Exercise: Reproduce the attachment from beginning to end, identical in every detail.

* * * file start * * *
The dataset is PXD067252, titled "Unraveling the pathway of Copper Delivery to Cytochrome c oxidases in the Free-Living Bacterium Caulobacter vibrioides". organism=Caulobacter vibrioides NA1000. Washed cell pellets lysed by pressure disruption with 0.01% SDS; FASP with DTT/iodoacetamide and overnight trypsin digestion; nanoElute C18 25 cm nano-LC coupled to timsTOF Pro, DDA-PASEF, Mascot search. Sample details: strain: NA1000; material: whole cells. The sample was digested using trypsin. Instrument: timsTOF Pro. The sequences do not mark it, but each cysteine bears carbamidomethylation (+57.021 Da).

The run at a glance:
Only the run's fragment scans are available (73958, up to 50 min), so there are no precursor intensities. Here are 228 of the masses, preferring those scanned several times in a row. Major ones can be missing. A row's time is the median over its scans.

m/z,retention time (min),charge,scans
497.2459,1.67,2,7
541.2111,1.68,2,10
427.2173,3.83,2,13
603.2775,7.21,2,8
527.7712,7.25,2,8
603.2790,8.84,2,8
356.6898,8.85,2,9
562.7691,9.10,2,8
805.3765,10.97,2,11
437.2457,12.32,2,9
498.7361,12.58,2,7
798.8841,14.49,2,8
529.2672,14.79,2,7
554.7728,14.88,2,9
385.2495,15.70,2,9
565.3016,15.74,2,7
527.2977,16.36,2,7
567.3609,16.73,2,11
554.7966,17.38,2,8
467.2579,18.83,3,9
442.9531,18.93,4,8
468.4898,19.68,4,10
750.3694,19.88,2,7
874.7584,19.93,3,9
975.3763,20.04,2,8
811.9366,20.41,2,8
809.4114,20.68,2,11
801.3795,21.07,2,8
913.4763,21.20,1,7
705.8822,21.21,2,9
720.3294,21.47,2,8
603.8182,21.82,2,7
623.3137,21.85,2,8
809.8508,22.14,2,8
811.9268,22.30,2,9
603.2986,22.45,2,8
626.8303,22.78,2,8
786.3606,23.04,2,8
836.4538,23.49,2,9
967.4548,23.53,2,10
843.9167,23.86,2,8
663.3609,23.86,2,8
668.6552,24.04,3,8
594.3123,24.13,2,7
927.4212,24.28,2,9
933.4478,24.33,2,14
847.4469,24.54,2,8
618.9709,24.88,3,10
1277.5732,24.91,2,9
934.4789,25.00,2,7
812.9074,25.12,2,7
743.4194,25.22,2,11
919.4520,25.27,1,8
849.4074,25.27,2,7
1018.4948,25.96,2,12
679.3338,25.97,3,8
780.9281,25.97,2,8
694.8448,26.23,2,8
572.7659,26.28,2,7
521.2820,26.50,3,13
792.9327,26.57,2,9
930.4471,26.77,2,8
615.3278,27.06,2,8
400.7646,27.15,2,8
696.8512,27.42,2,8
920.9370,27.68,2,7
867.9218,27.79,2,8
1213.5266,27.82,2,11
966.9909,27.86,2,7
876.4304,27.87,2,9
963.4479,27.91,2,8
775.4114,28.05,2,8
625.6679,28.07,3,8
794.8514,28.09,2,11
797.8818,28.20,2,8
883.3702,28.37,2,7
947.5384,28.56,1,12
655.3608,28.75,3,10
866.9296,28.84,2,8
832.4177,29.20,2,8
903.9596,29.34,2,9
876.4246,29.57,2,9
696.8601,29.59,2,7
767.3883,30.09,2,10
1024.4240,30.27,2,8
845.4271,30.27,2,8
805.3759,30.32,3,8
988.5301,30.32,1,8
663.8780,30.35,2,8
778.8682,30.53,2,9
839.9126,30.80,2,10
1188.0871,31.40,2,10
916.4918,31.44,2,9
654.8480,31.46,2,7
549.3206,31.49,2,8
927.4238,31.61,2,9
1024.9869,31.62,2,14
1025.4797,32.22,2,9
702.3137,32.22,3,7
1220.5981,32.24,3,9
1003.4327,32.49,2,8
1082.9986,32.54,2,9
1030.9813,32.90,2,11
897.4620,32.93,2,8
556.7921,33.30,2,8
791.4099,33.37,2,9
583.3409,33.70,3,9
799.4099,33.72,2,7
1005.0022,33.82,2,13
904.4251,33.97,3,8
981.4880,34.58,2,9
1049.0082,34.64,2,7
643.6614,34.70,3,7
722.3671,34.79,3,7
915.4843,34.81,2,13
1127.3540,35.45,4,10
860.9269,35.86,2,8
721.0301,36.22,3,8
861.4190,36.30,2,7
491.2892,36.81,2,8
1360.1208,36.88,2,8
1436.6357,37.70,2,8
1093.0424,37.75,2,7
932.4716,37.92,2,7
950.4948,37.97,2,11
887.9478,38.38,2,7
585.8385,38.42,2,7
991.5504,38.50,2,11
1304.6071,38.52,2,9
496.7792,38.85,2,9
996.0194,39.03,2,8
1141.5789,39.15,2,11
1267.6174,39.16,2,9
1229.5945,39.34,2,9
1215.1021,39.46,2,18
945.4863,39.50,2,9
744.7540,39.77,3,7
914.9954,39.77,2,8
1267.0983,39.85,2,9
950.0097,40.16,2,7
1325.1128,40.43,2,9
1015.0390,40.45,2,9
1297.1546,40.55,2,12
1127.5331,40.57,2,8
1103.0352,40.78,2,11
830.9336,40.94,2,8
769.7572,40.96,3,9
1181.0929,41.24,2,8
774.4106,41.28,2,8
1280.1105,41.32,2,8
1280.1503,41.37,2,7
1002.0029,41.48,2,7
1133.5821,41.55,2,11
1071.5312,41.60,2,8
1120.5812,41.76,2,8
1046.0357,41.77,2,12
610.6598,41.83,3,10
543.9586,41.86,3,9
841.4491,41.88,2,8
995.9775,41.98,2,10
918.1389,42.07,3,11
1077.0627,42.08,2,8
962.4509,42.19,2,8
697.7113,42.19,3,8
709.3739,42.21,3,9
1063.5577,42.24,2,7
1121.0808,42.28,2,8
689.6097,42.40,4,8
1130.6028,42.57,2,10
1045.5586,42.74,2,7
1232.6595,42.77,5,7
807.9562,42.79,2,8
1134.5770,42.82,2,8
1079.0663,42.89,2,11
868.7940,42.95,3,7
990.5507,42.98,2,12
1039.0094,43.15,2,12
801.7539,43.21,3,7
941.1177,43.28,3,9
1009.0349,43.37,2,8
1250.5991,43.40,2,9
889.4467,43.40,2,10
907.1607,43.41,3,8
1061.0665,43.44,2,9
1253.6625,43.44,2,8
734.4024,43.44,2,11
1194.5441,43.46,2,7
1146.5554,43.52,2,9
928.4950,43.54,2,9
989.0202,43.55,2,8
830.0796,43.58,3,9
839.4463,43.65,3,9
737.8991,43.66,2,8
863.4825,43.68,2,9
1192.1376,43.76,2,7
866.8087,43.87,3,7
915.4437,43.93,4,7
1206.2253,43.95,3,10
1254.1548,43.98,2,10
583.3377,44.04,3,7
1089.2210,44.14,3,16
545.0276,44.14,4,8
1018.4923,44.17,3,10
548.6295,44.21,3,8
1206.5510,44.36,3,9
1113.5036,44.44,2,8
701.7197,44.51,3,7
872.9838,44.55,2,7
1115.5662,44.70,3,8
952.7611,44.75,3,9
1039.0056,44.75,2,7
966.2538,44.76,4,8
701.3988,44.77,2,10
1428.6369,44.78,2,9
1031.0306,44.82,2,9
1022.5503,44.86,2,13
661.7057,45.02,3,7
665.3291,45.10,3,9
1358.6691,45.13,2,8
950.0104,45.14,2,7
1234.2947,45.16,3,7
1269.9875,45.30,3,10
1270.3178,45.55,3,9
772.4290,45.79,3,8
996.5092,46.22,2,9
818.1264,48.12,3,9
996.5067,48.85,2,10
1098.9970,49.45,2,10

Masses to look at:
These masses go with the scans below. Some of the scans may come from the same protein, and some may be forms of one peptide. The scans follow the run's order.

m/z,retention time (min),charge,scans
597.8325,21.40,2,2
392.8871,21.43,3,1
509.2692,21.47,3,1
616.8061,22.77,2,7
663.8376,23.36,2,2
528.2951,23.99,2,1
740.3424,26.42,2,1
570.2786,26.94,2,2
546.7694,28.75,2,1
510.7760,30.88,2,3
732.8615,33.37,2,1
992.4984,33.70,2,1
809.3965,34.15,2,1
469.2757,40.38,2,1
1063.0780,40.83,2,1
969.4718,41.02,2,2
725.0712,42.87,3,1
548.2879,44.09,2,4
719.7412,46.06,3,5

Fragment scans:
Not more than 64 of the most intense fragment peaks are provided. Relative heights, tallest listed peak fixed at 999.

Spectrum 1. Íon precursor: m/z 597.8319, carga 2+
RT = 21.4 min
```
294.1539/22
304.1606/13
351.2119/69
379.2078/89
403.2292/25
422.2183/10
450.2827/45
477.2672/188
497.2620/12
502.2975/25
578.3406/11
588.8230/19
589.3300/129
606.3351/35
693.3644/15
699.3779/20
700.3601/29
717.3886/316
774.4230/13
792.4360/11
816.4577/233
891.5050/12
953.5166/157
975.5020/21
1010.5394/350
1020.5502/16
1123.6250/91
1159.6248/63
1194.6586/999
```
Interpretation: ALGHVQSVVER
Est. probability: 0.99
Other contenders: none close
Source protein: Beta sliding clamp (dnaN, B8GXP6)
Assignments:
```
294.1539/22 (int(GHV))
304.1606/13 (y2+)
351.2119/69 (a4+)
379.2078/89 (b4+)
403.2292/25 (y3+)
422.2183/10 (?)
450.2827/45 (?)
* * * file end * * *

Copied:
The dataset is PXD067252, titled "Unraveling the pathway of Copper Delivery to Cytochrome c oxidases in the Free-Living Bacterium Caulobacter vibrioides". organism=Caulobacter vibrioides NA1000. Washed cell pellets lysed by pressure disruption with 0.01% SDS; FASP with DTT/iodoacetamide and overnight trypsin digestion; nanoElute C18 25 cm nano-LC coupled to timsTOF Pro, DDA-PASEF, Mascot search. Sample details: strain: NA1000; material: whole cells. The sample was digested using trypsin. Instrument: timsTOF Pro. The sequences do not mark it, but each cysteine bears carbamidomethylation (+57.021 Da).

The run at a glance:
Only the run's fragment scans are available (73958, up to 50 min), so there are no precursor intensities. Here are 228 of the masses, preferring those scanned several times in a row. Major ones can be missing. A row's time is the median over its scans.

m/z,retention time (min),charge,scans
497.2459,1.67,2,7
541.2111,1.68,2,10
427.2173,3.83,2,13
603.2775,7.21,2,8
527.7712,7.25,2,8
603.2790,8.84,2,8
356.6898,8.85,2,9
562.7691,9.10,2,8
805.3765,10.97,2,11
437.2457,12.32,2,9
498.7361,12.58,2,7
798.8841,14.49,2,8
529.2672,14.79,2,7
554.7728,14.88,2,9
385.2495,15.70,2,9
565.3016,15.74,2,7
527.2977,16.36,2,7
567.3609,16.73,2,11
554.7966,17.38,2,8
467.2579,18.83,3,9
442.9531,18.93,4,8
468.4898,19.68,4,10
750.3694,19.88,2,7
874.7584,19.93,3,9
975.3763,20.04,2,8
811.9366,20.41,2,8
809.4114,20.68,2,11
801.3795,21.07,2,8
913.4763,21.20,1,7
705.8822,21.21,2,9
720.3294,21.47,2,8
603.8182,21.82,2,7
623.3137,21.85,2,8
809.8508,22.14,2,8
811.9268,22.30,2,9
603.2986,22.45,2,8
626.8303,22.78,2,8
786.3606,23.04,2,8
836.4538,23.49,2,9
967.4548,23.53,2,10
843.9167,23.86,2,8
663.3609,23.86,2,8
668.6552,24.04,3,8
594.3123,24.13,2,7
927.4212,24.28,2,9
933.4478,24.33,2,14
847.4469,24.54,2,8
618.9709,24.88,3,10
1277.5732,24.91,2,9
934.4789,25.00,2,7
812.9074,25.12,2,7
743.4194,25.22,2,11
919.4520,25.27,1,8
849.4074,25.27,2,7
1018.4948,25.96,2,12
679.3338,25.97,3,8
780.9281,25.97,2,8
694.8448,26.23,2,8
572.7659,26.28,2,7
521.2820,26.50,3,13
792.9327,26.57,2,9
930.4471,26.77,2,8
615.3278,27.06,2,8
400.7646,27.15,2,8
696.8512,27.42,2,8
920.9370,27.68,2,7
867.9218,27.79,2,8
1213.5266,27.82,2,11
966.9909,27.86,2,7
876.4304,27.87,2,9
963.4479,27.91,2,8
775.4114,28.05,2,8
625.6679,28.07,3,8
794.8514,28.09,2,11
797.8818,28.20,2,8
883.3702,28.37,2,7
947.5384,28.56,1,12
655.3608,28.75,3,10
866.9296,28.84,2,8
832.4177,29.20,2,8
903.9596,29.34,2,9
876.4246,29.57,2,9
696.8601,29.59,2,7
767.3883,30.09,2,10
1024.4240,30.27,2,8
845.4271,30.27,2,8
805.3759,30.32,3,8
988.5301,30.32,1,8
663.8780,30.35,2,8
778.8682,30.53,2,9
839.9126,30.80,2,10
1188.0871,31.40,2,10
916.4918,31.44,2,9
654.8480,31.46,2,7
549.3206,31.49,2,8
927.4238,31.61,2,9
1024.9869,31.62,2,14
1025.4797,32.22,2,9
702.3137,32.22,3,7
1220.5981,32.24,3,9
1003.4327,32.49,2,8
1082.9986,32.54,2,9
1030.9813,32.90,2,11
897.4620,32.93,2,8
556.7921,33.30,2,8
791.4099,33.37,2,9
583.3409,33.70,3,9
799.4099,33.72,2,7
1005.0022,33.82,2,13
904.4251,33.97,3,8
981.4880,34.58,2,9
1049.0082,34.64,2,7
643.6614,34.70,3,7
722.3671,34.79,3,7
915.4843,34.81,2,13
1127.3540,35.45,4,10
860.9269,35.86,2,8
721.0301,36.22,3,8
861.4190,36.30,2,7
491.2892,36.81,2,8
1360.1208,36.88,2,8
1436.6357,37.70,2,8
1093.0424,37.75,2,7
932.4716,37.92,2,7
950.4948,37.97,2,11
887.9478,38.38,2,7
585.8385,38.42,2,7
991.5504,38.50,2,11
1304.6071,38.52,2,9
496.7792,38.85,2,9
996.0194,39.03,2,8
1141.5789,39.15,2,11
1267.6174,39.16,2,9
1229.5945,39.34,2,9
1215.1021,39.46,2,18
945.4863,39.50,2,9
744.7540,39.77,3,7
914.9954,39.77,2,8
1267.0983,39.85,2,9
950.0097,40.16,2,7
1325.1128,40.43,2,9
1015.0390,40.45,2,9
1297.1546,40.55,2,12
1127.5331,40.57,2,8
1103.0352,40.78,2,11
830.9336,40.94,2,8
769.7572,40.96,3,9
1181.0929,41.24,2,8
774.4106,41.28,2,8
1280.1105,41.32,2,8
1280.1503,41.37,2,7
1002.0029,41.48,2,7
1133.5821,41.55,2,11
1071.5312,41.60,2,8
1120.5812,41.76,2,8
1046.0357,41.77,2,12
610.6598,41.83,3,10
543.9586,41.86,3,9
841.4491,41.88,2,8
995.9775,41.98,2,10
918.1389,42.07,3,11
1077.0627,42.08,2,8
962.4509,42.19,2,8
697.7113,42.19,3,8
709.3739,42.21,3,9
1063.5577,42.24,2,7
1121.0808,42.28,2,8
689.6097,42.40,4,8
1130.6028,42.57,2,10
1045.5586,42.74,2,7
1232.6595,42.77,5,7
807.9562,42.79,2,8
1134.5770,42.82,2,8
1079.0663,42.89,2,11
868.7940,42.95,3,7
990.5507,42.98,2,12
1039.0094,43.15,2,12
801.7539,43.21,3,7
941.1177,43.28,3,9
1009.0349,43.37,2,8
1250.5991,43.40,2,9
889.4467,43.40,2,10
907.1607,43.41,3,8
1061.0665,43.44,2,9
1253.6625,43.44,2,8
734.4024,43.44,2,11
1194.5441,43.46,2,7
1146.5554,43.52,2,9
928.4950,43.54,2,9
989.0202,43.55,2,8
830.0796,43.58,3,9
839.4463,43.65,3,9
737.8991,43.66,2,8
863.4825,43.68,2,9
1192.1376,43.76,2,7
866.8087,43.87,3,7
915.4437,43.93,4,7
1206.2253,43.95,3,10
1254.1548,43.98,2,10
583.3377,44.04,3,7
1089.2210,44.14,3,16
545.0276,44.14,4,8
1018.4923,44.17,3,10
548.6295,44.21,3,8
1206.5510,44.36,3,9
1113.5036,44.44,2,8
701.7197,44.51,3,7
872.9838,44.55,2,7
1115.5662,44.70,3,8
952.7611,44.75,3,9
1039.0056,44.75,2,7
966.2538,44.76,4,8
701.3988,44.77,2,10
1428.6369,44.78,2,9
1031.0306,44.82,2,9
1022.5503,44.86,2,13
661.7057,45.02,3,7
665.3291,45.10,3,9
1358.6691,45.13,2,8
950.0104,45.14,2,7
1234.2947,45.16,3,7
1269.9875,45.30,3,10
1270.3178,45.55,3,9
772.4290,45.79,3,8
996.5092,46.22,2,9
818.1264,48.12,3,9
996.5067,48.85,2,10
1098.9970,49.45,2,10

Masses to look at:
These masses go with the scans below. Some of the scans may come from the same protein, and some may be forms of one peptide. The scans follow the run's order.

m/z,retention time (min),charge,scans
597.8325,21.40,2,2
392.8871,21.43,3,1
509.2692,21.47,3,1
616.8061,22.77,2,7
663.8376,23.36,2,2
528.2951,23.99,2,1
740.3424,26.42,2,1
570.2786,26.94,2,2
546.7694,28.75,2,1
510.7760,30.88,2,3
732.8615,33.37,2,1
992.4984,33.70,2,1
809.3965,34.15,2,1
469.2757,40.38,2,1
1063.0780,40.83,2,1
969.4718,41.02,2,2
725.0712,42.87,3,1
548.2879,44.09,2,4
719.7412,46.06,3,5

Fragment scans:
Not more than 64 of the most intense fragment peaks are provided. Relative heights, tallest listed peak fixed at 999.

Spectrum 1. Íon precursor: m/z 597.8319, carga 2+
RT = 21.4 min
```
294.1539/22
304.1606/13
351.2119/69
379.2078/89
403.2292/25
422.2183/10
450.2827/45
477.2672/188
497.2620/12
502.2975/25
578.3406/11
588.8230/19
589.3300/129
606.3351/35
693.3644/15
699.3779/20
700.3601/29
717.3886/316
774.4230/13
792.4360/11
816.4577/233
891.5050/12
953.5166/157
975.5020/21
1010.5394/350
1020.5502/16
1123.6250/91
1159.6248/63
1194.6586/999
```
Interpretation: ALGHVQSVVER
Est. probability: 0.99
Other contenders: none close
Source protein: Beta sliding clamp (dnaN, B8GXP6)
Assignments:
```
294.1539/22 (int(GHV))
304.1606/13 (y2+)
351.2119/69 (a4+)
379.2078/89 (b4+)
403.2292/25 (y3+)
422.2183/10 (?)
450.2827/45 (?)